Instagram has finally responded with an official new format for the pictures that can be uploaded on the platform.
Square had long lost its appeal among users as the preferred photography shape, and Instagram has decided to cut out all the middle-man apps like InstaSize that were offering users the chance of uploading their pictures in the original format, may that be landscape or portrait.
Facebook-owned Instagram isn’t going extreme – don’t imagine odd shapes are now okay on the platform – but a collective sigh of relief can be heard from users all around the world as the mandatory square crop is finally being removed. As interesting a feature this may have been, users quickly got bored of the uniformity and found loopholes to posting their pictures in the original form.
The official post on the Instagram blog specified that the square format is not going anywhere, as it “has been and always will be part of who we are.” With that being said, Instagram went on an explained their decision is the result of taking under consideration the way users want to tell their visual story, and the new formats are designed to make it easier to share pictures.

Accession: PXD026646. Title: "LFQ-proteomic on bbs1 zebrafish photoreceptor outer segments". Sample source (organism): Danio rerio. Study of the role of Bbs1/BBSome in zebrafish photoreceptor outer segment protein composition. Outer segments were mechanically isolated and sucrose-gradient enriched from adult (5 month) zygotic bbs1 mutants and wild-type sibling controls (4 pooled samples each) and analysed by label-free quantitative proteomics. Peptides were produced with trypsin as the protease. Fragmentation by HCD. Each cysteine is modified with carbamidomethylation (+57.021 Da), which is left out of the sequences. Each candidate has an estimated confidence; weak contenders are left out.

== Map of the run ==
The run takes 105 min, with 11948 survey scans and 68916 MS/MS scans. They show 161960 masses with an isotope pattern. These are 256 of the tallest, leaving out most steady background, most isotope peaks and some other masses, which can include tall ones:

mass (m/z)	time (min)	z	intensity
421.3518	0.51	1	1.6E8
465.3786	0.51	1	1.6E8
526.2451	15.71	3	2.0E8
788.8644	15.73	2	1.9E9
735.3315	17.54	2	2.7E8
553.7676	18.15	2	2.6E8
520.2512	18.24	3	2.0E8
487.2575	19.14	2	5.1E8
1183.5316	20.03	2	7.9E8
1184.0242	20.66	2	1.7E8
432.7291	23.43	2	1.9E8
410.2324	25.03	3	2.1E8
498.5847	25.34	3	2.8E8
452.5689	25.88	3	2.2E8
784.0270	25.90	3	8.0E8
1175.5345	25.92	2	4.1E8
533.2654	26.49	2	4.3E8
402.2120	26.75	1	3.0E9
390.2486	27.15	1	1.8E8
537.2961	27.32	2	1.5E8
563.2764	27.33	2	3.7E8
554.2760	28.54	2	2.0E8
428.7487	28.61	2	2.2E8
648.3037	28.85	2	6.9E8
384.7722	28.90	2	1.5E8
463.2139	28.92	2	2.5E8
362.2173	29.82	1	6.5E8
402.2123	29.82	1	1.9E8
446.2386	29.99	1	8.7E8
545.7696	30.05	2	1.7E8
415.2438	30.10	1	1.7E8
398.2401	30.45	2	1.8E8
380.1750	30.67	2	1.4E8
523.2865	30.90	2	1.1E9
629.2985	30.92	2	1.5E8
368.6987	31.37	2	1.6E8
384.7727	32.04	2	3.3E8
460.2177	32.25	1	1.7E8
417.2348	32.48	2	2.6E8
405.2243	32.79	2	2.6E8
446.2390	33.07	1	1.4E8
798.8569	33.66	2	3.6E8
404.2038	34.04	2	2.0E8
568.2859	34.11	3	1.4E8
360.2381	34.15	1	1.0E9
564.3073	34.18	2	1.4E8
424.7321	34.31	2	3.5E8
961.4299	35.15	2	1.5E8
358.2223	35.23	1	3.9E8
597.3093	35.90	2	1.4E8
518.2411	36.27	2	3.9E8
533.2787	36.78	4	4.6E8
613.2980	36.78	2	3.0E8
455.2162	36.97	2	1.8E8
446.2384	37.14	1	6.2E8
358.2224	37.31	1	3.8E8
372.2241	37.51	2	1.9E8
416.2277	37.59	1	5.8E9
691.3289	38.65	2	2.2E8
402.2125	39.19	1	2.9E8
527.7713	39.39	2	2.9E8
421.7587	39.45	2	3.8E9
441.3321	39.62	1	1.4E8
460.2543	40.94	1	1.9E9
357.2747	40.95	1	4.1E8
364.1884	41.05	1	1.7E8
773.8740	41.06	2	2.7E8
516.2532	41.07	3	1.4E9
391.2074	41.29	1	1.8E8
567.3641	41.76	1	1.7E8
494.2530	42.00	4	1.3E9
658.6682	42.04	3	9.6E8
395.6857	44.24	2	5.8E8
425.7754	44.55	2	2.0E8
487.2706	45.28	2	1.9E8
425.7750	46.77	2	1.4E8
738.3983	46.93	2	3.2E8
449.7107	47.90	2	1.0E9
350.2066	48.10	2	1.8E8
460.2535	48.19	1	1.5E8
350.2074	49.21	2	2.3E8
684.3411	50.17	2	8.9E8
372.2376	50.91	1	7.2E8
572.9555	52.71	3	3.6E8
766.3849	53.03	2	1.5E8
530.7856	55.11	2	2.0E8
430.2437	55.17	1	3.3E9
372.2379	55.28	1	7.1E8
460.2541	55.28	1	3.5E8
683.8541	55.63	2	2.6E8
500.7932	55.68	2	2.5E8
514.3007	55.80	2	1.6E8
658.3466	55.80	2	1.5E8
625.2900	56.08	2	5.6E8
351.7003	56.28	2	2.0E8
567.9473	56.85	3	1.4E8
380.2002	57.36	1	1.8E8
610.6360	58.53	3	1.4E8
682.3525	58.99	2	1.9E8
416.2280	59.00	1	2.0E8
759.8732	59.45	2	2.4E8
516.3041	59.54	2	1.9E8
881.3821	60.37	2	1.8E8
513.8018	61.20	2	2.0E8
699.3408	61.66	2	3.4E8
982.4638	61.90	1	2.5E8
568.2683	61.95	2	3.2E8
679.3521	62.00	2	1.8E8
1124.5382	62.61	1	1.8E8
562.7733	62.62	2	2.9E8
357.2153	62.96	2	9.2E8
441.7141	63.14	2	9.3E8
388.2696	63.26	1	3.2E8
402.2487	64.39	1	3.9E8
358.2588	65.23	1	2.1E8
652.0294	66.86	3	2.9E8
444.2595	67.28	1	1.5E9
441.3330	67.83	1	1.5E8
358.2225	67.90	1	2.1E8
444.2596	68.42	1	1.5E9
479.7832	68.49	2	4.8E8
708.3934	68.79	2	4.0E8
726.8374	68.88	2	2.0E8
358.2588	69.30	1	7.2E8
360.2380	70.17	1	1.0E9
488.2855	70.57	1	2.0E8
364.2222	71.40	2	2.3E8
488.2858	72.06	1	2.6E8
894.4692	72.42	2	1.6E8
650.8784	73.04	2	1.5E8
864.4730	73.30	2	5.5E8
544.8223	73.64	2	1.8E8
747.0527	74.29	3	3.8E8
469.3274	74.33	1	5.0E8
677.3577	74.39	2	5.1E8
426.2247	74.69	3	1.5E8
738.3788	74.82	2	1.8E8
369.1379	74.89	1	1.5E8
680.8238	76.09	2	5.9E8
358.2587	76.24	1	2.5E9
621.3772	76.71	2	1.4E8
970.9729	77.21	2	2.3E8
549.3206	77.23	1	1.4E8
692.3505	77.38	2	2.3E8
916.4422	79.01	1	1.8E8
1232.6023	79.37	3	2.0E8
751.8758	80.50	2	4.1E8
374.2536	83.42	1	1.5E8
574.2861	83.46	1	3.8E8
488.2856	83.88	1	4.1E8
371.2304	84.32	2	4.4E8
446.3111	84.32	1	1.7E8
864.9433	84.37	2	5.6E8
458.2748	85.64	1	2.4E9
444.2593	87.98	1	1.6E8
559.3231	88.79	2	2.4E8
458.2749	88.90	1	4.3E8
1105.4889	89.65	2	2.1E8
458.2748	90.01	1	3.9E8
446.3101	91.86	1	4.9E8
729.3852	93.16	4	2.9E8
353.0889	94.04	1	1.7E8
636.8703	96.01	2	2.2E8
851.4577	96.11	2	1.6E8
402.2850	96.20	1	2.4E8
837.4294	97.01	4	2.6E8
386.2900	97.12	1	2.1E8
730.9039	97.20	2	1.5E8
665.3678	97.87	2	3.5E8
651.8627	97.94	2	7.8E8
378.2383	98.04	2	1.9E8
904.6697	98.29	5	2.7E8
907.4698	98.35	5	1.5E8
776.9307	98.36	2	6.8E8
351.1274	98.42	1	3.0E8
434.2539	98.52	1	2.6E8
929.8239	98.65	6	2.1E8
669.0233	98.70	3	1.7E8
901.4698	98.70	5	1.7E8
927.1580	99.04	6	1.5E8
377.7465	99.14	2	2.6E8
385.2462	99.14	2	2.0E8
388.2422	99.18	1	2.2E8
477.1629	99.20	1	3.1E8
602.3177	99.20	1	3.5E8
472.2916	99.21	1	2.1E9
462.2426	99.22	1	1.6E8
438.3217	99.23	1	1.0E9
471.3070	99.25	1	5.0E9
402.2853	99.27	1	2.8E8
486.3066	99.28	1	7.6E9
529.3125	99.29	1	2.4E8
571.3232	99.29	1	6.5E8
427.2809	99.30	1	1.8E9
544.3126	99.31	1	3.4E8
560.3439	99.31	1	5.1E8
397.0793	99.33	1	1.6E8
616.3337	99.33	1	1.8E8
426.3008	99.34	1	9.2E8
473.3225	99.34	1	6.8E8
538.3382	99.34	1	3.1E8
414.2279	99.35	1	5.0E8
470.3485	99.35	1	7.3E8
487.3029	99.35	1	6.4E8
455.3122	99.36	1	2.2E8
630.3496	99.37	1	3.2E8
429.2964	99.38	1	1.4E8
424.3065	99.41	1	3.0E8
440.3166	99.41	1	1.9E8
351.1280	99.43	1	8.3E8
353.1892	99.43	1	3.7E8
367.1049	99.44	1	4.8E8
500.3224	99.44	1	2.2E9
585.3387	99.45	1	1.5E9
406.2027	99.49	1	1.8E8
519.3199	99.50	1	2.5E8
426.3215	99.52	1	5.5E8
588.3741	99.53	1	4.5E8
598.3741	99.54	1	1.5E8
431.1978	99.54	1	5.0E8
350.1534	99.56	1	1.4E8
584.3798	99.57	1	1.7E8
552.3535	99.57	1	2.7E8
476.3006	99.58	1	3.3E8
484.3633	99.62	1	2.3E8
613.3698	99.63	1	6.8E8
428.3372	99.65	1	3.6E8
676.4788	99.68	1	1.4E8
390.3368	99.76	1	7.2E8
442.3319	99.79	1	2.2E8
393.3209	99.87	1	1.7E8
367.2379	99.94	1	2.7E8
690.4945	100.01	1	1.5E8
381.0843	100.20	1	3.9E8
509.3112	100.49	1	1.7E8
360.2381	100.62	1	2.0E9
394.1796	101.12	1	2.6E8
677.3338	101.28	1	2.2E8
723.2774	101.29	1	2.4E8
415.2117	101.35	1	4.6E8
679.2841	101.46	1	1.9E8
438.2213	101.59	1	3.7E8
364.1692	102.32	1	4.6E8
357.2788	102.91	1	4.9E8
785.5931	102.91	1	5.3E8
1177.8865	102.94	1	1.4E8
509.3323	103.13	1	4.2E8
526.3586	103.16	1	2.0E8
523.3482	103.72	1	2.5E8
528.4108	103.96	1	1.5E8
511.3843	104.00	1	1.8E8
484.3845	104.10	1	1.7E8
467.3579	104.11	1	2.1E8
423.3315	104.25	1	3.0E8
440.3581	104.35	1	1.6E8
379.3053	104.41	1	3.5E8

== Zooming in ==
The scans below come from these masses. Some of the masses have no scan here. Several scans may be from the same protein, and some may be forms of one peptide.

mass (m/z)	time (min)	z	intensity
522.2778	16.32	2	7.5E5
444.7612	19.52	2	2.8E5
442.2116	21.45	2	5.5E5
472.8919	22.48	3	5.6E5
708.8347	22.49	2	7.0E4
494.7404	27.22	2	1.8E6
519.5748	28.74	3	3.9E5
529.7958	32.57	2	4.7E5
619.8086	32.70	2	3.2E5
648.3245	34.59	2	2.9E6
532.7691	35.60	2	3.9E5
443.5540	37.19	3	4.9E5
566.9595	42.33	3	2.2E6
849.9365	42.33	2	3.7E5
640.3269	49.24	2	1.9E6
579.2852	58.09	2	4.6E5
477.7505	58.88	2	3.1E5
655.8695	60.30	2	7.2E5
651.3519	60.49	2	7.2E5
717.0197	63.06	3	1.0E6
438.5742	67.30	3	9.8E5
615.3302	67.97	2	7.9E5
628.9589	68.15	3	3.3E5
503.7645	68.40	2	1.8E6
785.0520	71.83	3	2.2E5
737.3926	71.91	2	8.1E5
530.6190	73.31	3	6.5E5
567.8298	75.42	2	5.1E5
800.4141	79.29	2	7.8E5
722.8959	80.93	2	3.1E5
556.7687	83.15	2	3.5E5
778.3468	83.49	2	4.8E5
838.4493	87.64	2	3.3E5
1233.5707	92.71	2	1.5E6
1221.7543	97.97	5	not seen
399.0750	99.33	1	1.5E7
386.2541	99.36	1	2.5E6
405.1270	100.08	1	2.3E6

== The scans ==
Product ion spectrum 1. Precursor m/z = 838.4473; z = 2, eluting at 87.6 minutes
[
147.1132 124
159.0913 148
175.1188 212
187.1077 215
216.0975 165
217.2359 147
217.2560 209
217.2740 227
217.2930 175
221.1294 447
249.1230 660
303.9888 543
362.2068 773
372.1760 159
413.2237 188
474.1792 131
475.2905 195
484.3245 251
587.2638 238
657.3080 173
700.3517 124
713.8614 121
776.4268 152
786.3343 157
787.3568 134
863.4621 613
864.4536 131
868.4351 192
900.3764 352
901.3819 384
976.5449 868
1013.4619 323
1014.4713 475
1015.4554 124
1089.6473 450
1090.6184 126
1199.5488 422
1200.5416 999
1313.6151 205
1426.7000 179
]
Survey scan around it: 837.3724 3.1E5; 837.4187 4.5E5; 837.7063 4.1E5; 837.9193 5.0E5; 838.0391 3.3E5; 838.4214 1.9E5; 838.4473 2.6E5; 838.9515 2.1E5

As far as the absurdity of forcing the square format on their users goes, Instagram added that “we know that it hasn’t been easy to share this type of content on Instagram,” and they couldn’t be more right. How many times did your friends get cut out of group pictures? And isn’t it frustrating that you just couldn’t capture Golden Gate Bridge from one end to another?
With the update, however, all that is history. When choosing to edit a photo or a video, Instagram will allow users to choose the right format for them, may that be portrait or landscape. The change will most assuredly be welcomed with open arms by users, especially considering how many times the cropping meant sacrificing parts of a picture.
One mystery might never be resolved, however. Why did this additional support take so long to become available? The great majority of apps on the market have already offered support for uploading of pictures in portrait or landscape, and the reason why is pretty straightforward: they are the default two ways of taking a picture.
We can only assume that Instagram’s fast dominance of the picture-sharing market had made it lazy in improving and updating the app, but the new version is allegedly available for both iOS and Android.
Image Source: Popularity Photography